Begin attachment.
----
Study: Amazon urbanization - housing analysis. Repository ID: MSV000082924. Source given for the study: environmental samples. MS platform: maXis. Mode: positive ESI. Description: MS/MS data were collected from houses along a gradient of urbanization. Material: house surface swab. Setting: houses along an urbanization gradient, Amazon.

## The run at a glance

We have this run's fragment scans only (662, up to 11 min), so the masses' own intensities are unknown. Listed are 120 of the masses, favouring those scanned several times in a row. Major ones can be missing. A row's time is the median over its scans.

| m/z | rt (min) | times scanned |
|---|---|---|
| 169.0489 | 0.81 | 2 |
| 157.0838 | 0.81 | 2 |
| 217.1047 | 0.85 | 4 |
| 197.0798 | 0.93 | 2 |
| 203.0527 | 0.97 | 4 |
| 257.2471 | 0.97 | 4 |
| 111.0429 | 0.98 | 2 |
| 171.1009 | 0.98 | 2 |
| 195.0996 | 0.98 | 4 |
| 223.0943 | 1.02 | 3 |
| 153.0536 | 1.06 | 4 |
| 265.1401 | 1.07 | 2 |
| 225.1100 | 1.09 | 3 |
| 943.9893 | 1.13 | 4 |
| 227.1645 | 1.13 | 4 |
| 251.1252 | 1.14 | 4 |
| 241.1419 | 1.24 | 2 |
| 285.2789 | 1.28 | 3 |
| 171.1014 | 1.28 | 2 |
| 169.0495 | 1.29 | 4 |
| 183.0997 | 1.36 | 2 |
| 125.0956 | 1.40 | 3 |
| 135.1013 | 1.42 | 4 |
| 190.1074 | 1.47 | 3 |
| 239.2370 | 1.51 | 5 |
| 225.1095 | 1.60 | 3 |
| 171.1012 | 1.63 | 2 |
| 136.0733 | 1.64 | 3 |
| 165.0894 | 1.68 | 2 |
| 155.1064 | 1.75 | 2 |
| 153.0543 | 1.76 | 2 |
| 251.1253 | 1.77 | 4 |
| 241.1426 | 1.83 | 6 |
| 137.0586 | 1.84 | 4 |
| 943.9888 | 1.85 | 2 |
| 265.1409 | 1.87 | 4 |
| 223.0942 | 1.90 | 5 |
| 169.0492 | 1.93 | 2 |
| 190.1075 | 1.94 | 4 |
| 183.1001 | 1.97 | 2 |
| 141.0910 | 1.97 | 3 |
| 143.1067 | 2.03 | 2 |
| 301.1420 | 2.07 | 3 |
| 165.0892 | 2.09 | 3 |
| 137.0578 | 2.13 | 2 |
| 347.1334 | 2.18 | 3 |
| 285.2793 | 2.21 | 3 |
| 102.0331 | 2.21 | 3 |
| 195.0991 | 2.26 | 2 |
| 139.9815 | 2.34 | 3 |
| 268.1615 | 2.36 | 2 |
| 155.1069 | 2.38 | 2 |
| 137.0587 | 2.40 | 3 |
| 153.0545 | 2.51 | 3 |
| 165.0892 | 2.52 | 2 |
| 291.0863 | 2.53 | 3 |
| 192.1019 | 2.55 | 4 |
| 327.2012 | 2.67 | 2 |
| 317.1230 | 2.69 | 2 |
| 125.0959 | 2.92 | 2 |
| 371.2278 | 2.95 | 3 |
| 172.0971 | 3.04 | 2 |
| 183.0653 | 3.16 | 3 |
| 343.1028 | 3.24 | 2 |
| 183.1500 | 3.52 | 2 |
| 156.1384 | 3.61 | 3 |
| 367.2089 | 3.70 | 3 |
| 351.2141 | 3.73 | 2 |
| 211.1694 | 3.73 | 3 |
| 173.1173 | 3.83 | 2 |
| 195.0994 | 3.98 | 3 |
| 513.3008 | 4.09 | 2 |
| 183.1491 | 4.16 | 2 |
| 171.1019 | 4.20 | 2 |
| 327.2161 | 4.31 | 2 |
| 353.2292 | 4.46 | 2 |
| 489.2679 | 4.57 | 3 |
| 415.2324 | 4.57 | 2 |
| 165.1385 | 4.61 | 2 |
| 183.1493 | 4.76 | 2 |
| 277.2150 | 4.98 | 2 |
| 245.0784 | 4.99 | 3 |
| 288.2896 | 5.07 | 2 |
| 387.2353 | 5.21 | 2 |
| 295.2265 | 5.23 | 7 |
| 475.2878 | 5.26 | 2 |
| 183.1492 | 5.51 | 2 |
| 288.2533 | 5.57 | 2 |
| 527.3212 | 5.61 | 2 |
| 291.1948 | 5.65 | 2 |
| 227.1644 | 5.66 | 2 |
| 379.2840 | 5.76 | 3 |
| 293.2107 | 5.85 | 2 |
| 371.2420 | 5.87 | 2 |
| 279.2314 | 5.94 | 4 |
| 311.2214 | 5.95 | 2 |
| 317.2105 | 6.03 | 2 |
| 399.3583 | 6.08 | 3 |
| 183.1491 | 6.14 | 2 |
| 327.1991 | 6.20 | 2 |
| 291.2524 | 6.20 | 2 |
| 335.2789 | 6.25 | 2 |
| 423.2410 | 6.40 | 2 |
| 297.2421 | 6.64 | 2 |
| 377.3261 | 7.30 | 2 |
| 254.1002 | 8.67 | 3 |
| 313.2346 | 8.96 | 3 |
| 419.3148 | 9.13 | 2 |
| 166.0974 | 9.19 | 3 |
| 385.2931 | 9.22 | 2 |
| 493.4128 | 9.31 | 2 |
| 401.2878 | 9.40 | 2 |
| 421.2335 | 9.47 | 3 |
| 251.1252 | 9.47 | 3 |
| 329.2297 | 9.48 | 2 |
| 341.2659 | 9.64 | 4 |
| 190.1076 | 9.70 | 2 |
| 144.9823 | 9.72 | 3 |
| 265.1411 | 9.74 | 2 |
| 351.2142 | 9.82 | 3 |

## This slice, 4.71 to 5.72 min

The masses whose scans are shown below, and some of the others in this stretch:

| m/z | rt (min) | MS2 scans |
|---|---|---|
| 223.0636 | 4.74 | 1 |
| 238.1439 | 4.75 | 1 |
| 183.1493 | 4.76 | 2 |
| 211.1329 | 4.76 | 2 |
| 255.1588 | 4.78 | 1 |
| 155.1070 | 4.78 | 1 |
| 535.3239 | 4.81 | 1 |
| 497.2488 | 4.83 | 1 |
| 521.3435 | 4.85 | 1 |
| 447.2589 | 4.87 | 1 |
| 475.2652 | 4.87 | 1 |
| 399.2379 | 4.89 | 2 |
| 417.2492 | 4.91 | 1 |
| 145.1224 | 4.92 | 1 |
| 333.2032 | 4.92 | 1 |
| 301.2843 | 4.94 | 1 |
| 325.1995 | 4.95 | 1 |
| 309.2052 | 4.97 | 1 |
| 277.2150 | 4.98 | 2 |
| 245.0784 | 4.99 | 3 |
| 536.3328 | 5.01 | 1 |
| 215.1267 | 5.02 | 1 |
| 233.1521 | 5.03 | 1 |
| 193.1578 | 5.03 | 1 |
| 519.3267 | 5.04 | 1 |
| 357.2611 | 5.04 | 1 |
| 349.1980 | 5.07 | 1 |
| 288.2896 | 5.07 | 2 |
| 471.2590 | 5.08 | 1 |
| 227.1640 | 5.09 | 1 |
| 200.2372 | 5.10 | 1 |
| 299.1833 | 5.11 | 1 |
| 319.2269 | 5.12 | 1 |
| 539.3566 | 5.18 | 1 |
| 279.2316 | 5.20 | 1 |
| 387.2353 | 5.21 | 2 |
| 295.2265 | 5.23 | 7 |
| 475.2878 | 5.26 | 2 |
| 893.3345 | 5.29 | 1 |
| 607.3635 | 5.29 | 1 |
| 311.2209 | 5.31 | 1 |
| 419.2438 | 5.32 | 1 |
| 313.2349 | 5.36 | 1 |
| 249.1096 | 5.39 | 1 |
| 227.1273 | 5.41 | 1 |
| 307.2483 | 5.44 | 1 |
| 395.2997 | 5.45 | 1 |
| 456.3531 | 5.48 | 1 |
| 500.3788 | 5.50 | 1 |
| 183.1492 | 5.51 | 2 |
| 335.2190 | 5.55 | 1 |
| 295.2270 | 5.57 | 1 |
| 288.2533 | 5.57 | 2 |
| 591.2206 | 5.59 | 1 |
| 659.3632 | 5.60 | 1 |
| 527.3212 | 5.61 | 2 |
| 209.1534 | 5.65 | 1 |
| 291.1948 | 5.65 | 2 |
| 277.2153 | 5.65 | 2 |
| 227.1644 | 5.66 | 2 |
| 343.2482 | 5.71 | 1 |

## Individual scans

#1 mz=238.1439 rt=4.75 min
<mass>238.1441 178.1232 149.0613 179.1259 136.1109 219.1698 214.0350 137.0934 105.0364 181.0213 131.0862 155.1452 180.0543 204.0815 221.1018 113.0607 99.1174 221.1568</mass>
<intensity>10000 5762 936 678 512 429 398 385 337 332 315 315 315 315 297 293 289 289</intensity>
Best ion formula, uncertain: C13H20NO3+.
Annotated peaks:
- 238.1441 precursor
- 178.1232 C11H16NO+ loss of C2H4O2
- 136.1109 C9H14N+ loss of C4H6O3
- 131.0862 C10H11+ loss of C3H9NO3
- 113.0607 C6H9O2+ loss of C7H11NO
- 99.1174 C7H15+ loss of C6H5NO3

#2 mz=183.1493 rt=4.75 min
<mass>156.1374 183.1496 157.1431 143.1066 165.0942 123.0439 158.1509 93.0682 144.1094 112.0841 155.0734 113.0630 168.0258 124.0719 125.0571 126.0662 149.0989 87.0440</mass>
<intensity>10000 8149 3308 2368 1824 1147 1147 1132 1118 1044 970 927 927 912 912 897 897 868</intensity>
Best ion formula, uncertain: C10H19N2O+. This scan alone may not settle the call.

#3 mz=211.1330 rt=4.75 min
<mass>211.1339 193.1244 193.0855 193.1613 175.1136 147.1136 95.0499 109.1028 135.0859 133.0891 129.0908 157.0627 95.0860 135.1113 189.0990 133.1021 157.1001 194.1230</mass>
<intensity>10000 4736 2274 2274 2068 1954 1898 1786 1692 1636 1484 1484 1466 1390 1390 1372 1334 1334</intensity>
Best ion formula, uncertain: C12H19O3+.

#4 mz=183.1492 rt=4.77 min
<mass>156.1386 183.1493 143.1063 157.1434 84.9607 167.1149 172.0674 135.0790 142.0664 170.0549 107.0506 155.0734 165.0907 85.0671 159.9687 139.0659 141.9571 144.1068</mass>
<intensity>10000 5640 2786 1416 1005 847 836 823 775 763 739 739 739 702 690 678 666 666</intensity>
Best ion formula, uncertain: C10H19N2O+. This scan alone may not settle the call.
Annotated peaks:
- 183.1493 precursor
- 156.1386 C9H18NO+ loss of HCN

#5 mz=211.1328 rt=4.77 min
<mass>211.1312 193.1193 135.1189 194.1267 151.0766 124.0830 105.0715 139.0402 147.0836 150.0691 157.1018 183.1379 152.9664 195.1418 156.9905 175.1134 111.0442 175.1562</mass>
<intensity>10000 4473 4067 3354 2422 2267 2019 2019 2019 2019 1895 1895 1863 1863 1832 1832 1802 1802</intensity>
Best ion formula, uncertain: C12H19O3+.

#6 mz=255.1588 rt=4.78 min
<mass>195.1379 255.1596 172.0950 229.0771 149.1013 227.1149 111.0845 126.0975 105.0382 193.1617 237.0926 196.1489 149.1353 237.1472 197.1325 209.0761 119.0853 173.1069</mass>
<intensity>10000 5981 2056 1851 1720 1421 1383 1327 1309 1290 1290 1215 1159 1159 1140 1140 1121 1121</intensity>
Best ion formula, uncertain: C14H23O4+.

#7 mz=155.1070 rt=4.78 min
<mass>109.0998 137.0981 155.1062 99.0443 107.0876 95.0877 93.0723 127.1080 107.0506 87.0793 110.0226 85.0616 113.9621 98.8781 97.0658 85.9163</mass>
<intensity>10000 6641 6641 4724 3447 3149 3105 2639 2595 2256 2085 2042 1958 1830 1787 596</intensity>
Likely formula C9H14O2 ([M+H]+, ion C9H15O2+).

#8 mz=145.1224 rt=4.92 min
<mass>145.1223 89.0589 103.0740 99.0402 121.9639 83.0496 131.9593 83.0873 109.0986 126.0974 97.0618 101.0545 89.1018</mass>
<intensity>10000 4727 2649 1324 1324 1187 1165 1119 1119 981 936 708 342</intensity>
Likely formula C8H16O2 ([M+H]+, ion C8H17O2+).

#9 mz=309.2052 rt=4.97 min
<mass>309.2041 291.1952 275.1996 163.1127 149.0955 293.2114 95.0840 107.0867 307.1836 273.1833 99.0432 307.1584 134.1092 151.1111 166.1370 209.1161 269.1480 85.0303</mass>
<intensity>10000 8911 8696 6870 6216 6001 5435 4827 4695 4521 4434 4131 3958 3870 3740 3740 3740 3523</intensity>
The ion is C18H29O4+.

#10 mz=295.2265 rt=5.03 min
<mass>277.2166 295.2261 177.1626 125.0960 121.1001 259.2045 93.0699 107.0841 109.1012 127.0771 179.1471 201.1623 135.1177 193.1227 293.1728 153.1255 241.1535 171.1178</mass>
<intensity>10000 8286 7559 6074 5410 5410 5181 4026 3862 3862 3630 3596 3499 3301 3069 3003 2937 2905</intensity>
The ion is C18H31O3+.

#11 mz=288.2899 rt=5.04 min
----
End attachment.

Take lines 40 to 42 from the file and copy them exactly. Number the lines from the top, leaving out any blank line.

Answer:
| 943.9888 | 1.85 | 2 |
| 265.1409 | 1.87 | 4 |
| 223.0942 | 1.90 | 5 |